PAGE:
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The composite mind: Why neuromarketing isn’t really ‘neuro’ any more08.08.2016
The field of neuromarketing has changed – measuring brain responses to marketing stimuli is no longer enough. At a time where data is at the forefront of everyone’s marketing strategies, M&M Global looks into the importance of learning to correctly combine capture methods for a range of bodily responses to paint a clearer mental picture on branding.
Data is everywhere – and some of that data is coming from neuroinsights, but ‘science’ and ‘data’ are words that strike fear into the heart of many creatives. However, innovations in the field are making it more relevant than ever to the success of advertising and the ability of marketers to understand their consumers.
Neuromarketing is nothing new. For decades, advertisers have used social psychology to understand how consumers react to marketing campaigns and how they influence what we buy. Simply enough, people have different tendencies, perceptions and opinions, so incorporating biometric responses into data-driven decisions can help marketers understand that all-important behaviour.
With adults consuming almost 10 hours of media per day on average, and consumers receiving 3,000 to 20,000 brand messages a day, gaining attention is harder than, ever making neuroinsights critical in helping a brand stand out.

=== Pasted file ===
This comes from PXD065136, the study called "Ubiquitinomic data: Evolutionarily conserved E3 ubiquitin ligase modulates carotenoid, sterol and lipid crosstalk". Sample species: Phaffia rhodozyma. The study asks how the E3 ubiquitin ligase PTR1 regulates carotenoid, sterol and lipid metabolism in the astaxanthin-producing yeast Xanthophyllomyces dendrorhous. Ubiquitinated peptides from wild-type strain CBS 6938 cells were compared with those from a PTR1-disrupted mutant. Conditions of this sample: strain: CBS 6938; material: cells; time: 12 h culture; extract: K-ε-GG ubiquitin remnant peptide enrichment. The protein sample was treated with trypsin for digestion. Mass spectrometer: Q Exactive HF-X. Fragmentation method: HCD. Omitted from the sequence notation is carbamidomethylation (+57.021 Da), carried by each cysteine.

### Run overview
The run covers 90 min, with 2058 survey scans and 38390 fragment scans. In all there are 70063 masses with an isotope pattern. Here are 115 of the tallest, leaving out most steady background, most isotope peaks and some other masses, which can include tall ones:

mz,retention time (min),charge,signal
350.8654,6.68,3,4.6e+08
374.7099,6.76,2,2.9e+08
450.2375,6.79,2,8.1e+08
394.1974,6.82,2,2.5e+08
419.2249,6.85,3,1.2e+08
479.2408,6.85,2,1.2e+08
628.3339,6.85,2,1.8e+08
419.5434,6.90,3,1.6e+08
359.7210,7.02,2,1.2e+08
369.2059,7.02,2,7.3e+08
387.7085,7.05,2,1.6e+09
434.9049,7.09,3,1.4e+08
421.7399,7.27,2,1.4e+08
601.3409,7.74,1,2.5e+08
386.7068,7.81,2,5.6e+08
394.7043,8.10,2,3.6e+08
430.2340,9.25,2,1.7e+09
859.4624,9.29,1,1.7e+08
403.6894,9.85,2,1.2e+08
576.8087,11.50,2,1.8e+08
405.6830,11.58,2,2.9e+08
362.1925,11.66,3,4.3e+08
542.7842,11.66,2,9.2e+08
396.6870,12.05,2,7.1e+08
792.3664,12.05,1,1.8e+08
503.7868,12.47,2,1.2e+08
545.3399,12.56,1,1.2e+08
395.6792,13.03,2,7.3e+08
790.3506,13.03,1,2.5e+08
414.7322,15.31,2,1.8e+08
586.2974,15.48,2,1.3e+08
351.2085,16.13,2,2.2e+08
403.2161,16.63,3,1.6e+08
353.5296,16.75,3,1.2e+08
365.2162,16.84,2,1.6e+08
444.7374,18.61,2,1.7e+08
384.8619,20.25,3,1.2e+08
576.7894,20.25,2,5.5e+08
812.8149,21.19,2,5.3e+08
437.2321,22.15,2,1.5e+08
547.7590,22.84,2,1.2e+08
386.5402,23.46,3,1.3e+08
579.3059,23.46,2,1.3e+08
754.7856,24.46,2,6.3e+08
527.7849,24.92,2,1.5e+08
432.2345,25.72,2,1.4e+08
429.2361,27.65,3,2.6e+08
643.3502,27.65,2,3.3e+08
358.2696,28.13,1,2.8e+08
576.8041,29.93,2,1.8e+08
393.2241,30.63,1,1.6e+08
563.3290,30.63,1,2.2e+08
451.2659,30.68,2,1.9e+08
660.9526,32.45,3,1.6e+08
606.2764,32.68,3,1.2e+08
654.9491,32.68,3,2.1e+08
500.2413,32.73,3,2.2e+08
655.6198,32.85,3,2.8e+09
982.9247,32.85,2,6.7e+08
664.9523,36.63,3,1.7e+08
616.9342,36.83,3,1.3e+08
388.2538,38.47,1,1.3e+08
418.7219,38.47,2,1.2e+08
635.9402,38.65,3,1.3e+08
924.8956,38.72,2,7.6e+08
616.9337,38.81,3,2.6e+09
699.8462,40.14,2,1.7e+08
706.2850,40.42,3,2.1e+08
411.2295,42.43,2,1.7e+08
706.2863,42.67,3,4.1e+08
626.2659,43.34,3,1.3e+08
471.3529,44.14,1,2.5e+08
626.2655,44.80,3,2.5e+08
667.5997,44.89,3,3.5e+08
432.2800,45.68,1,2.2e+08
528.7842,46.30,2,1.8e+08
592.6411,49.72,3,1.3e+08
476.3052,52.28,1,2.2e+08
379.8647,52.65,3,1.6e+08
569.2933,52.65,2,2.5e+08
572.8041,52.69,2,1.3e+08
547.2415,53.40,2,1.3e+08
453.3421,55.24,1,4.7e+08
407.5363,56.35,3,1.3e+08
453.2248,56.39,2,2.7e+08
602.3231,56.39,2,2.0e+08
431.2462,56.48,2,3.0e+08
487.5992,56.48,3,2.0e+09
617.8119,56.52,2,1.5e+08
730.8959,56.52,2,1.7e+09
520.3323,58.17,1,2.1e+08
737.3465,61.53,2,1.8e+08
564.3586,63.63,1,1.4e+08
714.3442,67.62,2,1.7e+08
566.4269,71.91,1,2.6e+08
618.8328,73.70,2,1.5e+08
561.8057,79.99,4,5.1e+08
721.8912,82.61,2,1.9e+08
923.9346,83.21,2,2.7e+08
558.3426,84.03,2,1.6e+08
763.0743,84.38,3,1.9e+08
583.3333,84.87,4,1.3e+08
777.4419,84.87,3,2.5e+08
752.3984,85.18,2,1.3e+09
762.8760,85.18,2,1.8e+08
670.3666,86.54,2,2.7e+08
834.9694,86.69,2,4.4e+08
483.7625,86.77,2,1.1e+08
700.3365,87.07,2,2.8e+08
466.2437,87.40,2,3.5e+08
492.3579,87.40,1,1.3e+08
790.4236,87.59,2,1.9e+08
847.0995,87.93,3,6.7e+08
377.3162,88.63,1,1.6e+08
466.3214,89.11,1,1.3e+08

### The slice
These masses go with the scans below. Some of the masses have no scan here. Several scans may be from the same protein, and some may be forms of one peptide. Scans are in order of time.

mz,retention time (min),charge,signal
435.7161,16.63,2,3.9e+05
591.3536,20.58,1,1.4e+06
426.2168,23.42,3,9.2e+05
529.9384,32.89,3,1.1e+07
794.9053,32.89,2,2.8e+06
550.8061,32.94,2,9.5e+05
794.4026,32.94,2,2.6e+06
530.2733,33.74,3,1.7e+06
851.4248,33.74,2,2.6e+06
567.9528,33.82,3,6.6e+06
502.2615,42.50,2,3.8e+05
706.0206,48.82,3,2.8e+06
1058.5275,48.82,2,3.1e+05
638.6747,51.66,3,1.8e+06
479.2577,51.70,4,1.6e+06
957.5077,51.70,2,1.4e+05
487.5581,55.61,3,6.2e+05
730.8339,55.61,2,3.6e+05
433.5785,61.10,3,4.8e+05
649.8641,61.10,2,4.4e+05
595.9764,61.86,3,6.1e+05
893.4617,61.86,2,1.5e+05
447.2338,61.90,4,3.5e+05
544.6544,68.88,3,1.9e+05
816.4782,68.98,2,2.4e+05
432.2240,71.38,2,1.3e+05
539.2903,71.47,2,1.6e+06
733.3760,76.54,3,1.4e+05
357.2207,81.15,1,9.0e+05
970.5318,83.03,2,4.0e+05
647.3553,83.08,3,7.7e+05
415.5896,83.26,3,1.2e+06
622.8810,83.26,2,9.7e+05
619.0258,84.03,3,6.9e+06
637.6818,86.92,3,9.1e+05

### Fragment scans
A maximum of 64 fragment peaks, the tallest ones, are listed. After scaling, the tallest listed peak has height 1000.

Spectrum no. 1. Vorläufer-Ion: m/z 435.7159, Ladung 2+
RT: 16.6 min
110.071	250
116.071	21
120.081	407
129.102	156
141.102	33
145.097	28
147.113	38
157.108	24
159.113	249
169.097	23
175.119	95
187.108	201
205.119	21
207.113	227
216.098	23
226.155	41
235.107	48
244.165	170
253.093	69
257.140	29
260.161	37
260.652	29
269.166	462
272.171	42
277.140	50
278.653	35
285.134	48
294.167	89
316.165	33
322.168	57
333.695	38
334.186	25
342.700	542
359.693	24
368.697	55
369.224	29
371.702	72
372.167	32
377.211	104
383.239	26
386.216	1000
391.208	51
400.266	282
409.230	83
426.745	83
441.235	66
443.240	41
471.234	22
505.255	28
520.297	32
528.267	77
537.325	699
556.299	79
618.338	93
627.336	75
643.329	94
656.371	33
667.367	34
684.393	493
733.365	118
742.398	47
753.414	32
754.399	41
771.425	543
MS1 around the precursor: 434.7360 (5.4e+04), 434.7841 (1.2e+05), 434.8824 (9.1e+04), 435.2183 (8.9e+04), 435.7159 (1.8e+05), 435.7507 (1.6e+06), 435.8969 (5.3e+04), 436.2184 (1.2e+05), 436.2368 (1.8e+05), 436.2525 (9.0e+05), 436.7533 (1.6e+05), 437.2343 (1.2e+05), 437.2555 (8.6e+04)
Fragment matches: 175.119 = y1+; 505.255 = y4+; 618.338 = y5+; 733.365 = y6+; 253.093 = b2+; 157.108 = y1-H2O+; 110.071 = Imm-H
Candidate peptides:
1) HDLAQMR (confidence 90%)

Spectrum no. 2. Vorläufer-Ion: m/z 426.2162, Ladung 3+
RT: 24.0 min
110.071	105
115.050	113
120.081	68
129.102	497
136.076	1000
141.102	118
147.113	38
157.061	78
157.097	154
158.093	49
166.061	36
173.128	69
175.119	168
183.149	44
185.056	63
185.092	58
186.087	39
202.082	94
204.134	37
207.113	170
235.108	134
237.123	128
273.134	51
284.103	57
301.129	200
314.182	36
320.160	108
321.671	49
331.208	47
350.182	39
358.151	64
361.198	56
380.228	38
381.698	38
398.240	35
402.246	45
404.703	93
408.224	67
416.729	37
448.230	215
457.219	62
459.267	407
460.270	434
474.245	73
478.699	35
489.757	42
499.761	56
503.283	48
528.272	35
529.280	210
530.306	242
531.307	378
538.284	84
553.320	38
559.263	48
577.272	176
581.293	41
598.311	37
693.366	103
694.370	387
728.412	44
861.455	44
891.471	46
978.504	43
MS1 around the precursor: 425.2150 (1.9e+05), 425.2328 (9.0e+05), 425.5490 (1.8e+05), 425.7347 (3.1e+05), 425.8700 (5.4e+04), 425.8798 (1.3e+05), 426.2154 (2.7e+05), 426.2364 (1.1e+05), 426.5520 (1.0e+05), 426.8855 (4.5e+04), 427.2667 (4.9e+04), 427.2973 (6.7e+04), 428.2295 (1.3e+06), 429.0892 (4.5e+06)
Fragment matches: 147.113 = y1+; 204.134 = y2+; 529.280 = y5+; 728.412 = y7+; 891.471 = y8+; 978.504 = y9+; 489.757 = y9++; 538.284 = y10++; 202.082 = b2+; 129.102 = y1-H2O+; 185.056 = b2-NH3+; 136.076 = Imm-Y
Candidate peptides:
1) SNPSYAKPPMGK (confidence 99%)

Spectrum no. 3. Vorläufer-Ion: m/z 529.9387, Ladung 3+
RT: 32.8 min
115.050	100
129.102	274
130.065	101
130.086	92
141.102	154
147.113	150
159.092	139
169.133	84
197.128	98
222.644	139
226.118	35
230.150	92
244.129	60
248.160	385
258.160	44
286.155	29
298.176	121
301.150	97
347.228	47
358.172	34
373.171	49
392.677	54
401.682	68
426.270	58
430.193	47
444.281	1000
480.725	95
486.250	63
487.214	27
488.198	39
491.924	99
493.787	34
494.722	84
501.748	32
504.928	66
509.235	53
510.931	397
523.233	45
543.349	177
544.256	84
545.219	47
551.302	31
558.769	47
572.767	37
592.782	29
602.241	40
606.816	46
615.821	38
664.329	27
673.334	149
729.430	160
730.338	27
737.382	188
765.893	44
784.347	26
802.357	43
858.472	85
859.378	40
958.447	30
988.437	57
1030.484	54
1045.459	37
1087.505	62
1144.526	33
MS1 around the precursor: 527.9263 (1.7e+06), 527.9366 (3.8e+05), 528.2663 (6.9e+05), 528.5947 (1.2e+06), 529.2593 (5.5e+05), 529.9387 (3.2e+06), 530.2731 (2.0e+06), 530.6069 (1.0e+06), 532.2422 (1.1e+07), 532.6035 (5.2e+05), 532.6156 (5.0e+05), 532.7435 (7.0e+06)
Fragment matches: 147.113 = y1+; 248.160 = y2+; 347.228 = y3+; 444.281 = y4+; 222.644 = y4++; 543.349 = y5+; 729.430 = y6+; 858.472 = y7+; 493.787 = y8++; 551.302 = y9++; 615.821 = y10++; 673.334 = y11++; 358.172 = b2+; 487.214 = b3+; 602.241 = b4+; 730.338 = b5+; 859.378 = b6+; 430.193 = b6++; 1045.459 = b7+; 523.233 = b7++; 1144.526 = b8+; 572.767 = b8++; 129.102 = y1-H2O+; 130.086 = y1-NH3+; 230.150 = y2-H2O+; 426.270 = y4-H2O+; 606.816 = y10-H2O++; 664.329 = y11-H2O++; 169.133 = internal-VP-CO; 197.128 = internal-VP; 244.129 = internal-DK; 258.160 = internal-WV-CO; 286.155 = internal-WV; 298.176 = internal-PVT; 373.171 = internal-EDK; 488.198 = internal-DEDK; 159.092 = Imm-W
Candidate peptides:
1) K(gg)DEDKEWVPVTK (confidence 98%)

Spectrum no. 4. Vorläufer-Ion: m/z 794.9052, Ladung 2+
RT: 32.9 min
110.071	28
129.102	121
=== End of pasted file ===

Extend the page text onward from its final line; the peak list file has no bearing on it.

Neuralya sets itself apart by collecting multiple biometric information through commercial mobile and wearable technologies in order to determine conscious and unconscious reactions to brands, using disparate data streams from multiple sources to provide insights into implicit and autonomic drivers of consumer purchase behaviour.
Founder and chief executive officer Gianmarco Troia feels that, in order to properly exploit Neuralya’s insights, marketers need to collect user-level information across channels and devices, creating their own database of insights.
“This will be a critical resource to define the future strategies and understand the trends in the customers’ preferences and behaviours,” he adds, encouraging marketers to combine his company’s neuroinsights with traditional marketing techniques to provide a clear image of the target market.
Troia feels the future of the field lies in the development of emotionally reactive new sensors and predictive models, with plans to extend Neuralya’s suite in real time in-store data collection.
Triggering a response